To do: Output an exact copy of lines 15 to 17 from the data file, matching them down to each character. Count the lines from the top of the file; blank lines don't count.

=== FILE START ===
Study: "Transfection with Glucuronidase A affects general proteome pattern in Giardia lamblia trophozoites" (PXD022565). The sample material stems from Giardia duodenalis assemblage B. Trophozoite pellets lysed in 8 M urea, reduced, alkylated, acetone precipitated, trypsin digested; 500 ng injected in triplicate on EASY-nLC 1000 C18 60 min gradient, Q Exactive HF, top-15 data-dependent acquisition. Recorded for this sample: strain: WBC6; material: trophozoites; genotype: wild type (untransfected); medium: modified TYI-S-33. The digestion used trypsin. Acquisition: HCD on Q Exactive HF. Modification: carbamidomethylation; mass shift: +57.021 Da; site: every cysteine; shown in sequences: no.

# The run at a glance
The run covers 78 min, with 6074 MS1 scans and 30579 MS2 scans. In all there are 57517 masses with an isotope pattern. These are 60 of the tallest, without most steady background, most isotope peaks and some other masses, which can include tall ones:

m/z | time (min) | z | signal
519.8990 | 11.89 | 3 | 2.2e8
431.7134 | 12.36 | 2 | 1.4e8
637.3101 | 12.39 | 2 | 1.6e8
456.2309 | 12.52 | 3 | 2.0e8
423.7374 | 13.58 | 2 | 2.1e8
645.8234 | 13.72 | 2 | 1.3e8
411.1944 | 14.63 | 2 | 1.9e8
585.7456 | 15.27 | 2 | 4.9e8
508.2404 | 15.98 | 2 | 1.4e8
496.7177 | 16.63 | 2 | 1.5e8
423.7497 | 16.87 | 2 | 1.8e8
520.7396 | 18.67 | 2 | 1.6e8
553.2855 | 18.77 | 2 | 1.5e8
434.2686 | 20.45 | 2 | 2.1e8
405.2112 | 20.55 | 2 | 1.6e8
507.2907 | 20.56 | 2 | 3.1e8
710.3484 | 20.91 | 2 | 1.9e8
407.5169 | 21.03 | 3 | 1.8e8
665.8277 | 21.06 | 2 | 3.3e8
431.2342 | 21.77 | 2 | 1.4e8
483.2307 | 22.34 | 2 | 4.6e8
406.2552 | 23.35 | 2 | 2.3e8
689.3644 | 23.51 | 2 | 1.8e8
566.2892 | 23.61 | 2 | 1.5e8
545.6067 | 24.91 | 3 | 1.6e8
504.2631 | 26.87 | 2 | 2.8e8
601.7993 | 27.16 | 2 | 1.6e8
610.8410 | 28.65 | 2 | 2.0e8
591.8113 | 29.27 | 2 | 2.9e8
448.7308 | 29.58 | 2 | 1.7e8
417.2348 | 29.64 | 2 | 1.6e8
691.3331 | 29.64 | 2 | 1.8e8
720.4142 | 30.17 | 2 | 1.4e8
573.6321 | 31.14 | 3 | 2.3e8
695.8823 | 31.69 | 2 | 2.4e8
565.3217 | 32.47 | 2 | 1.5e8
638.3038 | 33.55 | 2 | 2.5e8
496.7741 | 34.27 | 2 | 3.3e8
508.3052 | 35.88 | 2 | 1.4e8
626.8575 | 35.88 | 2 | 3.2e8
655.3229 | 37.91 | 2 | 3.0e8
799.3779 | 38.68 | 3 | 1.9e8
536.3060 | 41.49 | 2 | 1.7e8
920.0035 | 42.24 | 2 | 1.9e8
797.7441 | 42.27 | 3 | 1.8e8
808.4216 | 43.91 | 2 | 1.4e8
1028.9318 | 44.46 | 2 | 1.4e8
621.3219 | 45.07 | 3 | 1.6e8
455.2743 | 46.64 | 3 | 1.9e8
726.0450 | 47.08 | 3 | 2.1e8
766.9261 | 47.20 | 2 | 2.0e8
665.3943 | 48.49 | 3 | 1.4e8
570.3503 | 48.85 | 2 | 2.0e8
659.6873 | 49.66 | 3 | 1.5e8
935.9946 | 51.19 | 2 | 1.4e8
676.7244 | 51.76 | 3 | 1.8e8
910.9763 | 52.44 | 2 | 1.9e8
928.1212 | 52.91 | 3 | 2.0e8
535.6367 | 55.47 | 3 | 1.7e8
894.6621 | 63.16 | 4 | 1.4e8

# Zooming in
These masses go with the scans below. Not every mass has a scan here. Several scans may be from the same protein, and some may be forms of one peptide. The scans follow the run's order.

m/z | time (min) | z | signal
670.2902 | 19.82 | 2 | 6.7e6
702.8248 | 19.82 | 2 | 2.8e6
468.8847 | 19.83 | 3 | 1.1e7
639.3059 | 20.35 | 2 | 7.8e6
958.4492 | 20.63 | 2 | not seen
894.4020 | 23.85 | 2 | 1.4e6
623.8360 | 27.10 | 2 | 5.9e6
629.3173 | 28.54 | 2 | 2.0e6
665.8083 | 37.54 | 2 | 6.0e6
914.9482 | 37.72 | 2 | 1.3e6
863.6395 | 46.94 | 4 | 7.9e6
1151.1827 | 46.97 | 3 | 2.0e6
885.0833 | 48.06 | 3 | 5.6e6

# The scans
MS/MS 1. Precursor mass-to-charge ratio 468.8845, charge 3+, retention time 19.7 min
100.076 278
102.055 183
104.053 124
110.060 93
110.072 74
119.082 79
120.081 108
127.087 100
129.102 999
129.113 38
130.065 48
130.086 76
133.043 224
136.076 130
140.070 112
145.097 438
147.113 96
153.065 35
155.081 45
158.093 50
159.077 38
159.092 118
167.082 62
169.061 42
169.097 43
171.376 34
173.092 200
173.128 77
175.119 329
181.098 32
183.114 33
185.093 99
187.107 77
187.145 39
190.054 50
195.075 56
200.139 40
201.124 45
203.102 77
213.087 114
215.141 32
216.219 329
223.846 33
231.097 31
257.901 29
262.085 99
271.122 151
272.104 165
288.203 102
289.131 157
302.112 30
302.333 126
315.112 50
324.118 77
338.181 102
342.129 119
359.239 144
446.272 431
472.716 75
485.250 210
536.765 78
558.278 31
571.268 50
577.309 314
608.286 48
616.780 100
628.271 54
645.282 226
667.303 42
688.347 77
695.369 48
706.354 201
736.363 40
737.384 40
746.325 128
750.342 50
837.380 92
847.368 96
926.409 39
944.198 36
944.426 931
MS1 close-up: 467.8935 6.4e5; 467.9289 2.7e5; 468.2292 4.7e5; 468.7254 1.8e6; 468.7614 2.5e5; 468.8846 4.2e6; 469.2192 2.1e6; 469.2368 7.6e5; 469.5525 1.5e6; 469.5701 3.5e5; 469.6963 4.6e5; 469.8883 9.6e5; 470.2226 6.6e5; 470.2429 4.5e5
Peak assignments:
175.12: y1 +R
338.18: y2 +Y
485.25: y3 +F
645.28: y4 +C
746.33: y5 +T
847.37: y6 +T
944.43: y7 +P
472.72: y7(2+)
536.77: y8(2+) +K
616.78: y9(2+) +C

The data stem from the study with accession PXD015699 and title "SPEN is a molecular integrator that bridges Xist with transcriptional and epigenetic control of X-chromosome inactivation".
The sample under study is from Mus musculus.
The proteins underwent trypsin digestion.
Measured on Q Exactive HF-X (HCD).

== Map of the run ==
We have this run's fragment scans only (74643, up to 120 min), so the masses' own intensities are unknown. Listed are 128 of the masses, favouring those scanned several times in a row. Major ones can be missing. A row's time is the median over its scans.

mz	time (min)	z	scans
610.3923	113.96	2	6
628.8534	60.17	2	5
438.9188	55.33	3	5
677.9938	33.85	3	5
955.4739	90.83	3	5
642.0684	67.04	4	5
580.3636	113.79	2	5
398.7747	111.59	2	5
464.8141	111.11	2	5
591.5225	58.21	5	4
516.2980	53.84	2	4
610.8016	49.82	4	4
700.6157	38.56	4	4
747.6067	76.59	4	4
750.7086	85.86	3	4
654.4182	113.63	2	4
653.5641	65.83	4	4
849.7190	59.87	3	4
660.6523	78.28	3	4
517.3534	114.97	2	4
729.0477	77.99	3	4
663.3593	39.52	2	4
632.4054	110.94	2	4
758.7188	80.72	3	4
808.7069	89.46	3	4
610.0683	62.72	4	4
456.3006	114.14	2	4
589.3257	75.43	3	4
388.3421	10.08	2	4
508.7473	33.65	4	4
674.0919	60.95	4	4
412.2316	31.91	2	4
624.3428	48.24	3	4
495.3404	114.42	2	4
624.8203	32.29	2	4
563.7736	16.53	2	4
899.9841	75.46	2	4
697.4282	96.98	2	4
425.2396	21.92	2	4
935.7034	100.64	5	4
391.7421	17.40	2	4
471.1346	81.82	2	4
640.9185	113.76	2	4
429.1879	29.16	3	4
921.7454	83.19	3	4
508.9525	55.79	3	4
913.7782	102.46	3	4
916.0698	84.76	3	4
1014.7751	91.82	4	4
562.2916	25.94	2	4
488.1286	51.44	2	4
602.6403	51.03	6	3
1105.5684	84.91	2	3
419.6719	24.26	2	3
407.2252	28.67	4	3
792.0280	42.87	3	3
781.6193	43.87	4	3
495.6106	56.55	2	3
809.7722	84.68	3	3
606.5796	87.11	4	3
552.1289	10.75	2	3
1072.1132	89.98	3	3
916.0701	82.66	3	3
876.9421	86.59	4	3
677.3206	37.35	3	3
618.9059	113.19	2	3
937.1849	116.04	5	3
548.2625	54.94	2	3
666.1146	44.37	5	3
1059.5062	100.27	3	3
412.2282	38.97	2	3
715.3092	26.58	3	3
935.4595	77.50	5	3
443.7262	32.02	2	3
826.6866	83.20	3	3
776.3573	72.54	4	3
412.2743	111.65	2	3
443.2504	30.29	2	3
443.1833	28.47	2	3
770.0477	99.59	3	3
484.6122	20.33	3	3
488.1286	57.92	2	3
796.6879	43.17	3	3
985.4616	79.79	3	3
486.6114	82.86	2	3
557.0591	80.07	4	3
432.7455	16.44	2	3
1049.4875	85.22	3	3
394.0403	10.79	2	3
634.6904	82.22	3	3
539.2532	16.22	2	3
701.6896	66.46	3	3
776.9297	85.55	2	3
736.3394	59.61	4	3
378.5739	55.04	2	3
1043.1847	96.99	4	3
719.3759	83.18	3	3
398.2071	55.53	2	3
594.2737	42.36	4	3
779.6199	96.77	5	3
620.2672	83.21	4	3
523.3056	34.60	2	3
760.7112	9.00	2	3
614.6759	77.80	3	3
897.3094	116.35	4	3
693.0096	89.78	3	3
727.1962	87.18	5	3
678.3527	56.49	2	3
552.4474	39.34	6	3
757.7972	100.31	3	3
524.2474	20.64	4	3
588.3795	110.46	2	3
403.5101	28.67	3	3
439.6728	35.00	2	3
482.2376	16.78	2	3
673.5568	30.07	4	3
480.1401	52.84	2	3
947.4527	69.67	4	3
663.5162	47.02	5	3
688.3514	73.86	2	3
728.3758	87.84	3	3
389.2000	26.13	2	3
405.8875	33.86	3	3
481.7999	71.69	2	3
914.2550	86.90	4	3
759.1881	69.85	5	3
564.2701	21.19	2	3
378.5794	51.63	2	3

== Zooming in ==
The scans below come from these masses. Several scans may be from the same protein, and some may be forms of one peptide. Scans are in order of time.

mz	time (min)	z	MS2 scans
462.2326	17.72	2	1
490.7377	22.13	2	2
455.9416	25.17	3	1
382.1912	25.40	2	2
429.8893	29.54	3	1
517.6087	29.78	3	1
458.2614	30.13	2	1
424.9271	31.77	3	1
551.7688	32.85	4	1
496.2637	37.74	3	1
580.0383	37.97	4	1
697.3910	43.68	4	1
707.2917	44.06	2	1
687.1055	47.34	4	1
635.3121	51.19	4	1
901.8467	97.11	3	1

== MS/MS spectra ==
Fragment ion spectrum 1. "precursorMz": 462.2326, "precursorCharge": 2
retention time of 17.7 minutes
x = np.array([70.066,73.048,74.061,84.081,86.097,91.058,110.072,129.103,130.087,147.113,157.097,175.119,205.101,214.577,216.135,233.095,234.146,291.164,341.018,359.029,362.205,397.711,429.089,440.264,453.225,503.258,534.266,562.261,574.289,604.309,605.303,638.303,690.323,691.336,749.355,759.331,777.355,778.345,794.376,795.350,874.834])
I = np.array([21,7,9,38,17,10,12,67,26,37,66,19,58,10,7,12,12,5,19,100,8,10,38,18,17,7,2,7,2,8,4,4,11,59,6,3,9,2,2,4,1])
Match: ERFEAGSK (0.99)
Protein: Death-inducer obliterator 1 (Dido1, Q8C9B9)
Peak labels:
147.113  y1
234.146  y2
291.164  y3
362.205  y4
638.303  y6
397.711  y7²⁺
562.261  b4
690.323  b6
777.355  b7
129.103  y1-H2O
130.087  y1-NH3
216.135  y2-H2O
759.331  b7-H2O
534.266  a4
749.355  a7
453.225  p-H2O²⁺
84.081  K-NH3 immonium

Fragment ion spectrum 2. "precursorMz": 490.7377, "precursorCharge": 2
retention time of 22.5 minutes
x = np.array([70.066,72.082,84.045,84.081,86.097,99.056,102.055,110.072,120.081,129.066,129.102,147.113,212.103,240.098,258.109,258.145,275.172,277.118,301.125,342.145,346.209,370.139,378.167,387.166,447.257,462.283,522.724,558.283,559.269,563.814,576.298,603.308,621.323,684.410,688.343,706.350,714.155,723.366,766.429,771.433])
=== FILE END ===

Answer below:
423.7497 | 16.87 | 2 | 1.8e8
520.7396 | 18.67 | 2 | 1.6e8
553.2855 | 18.77 | 2 | 1.5e8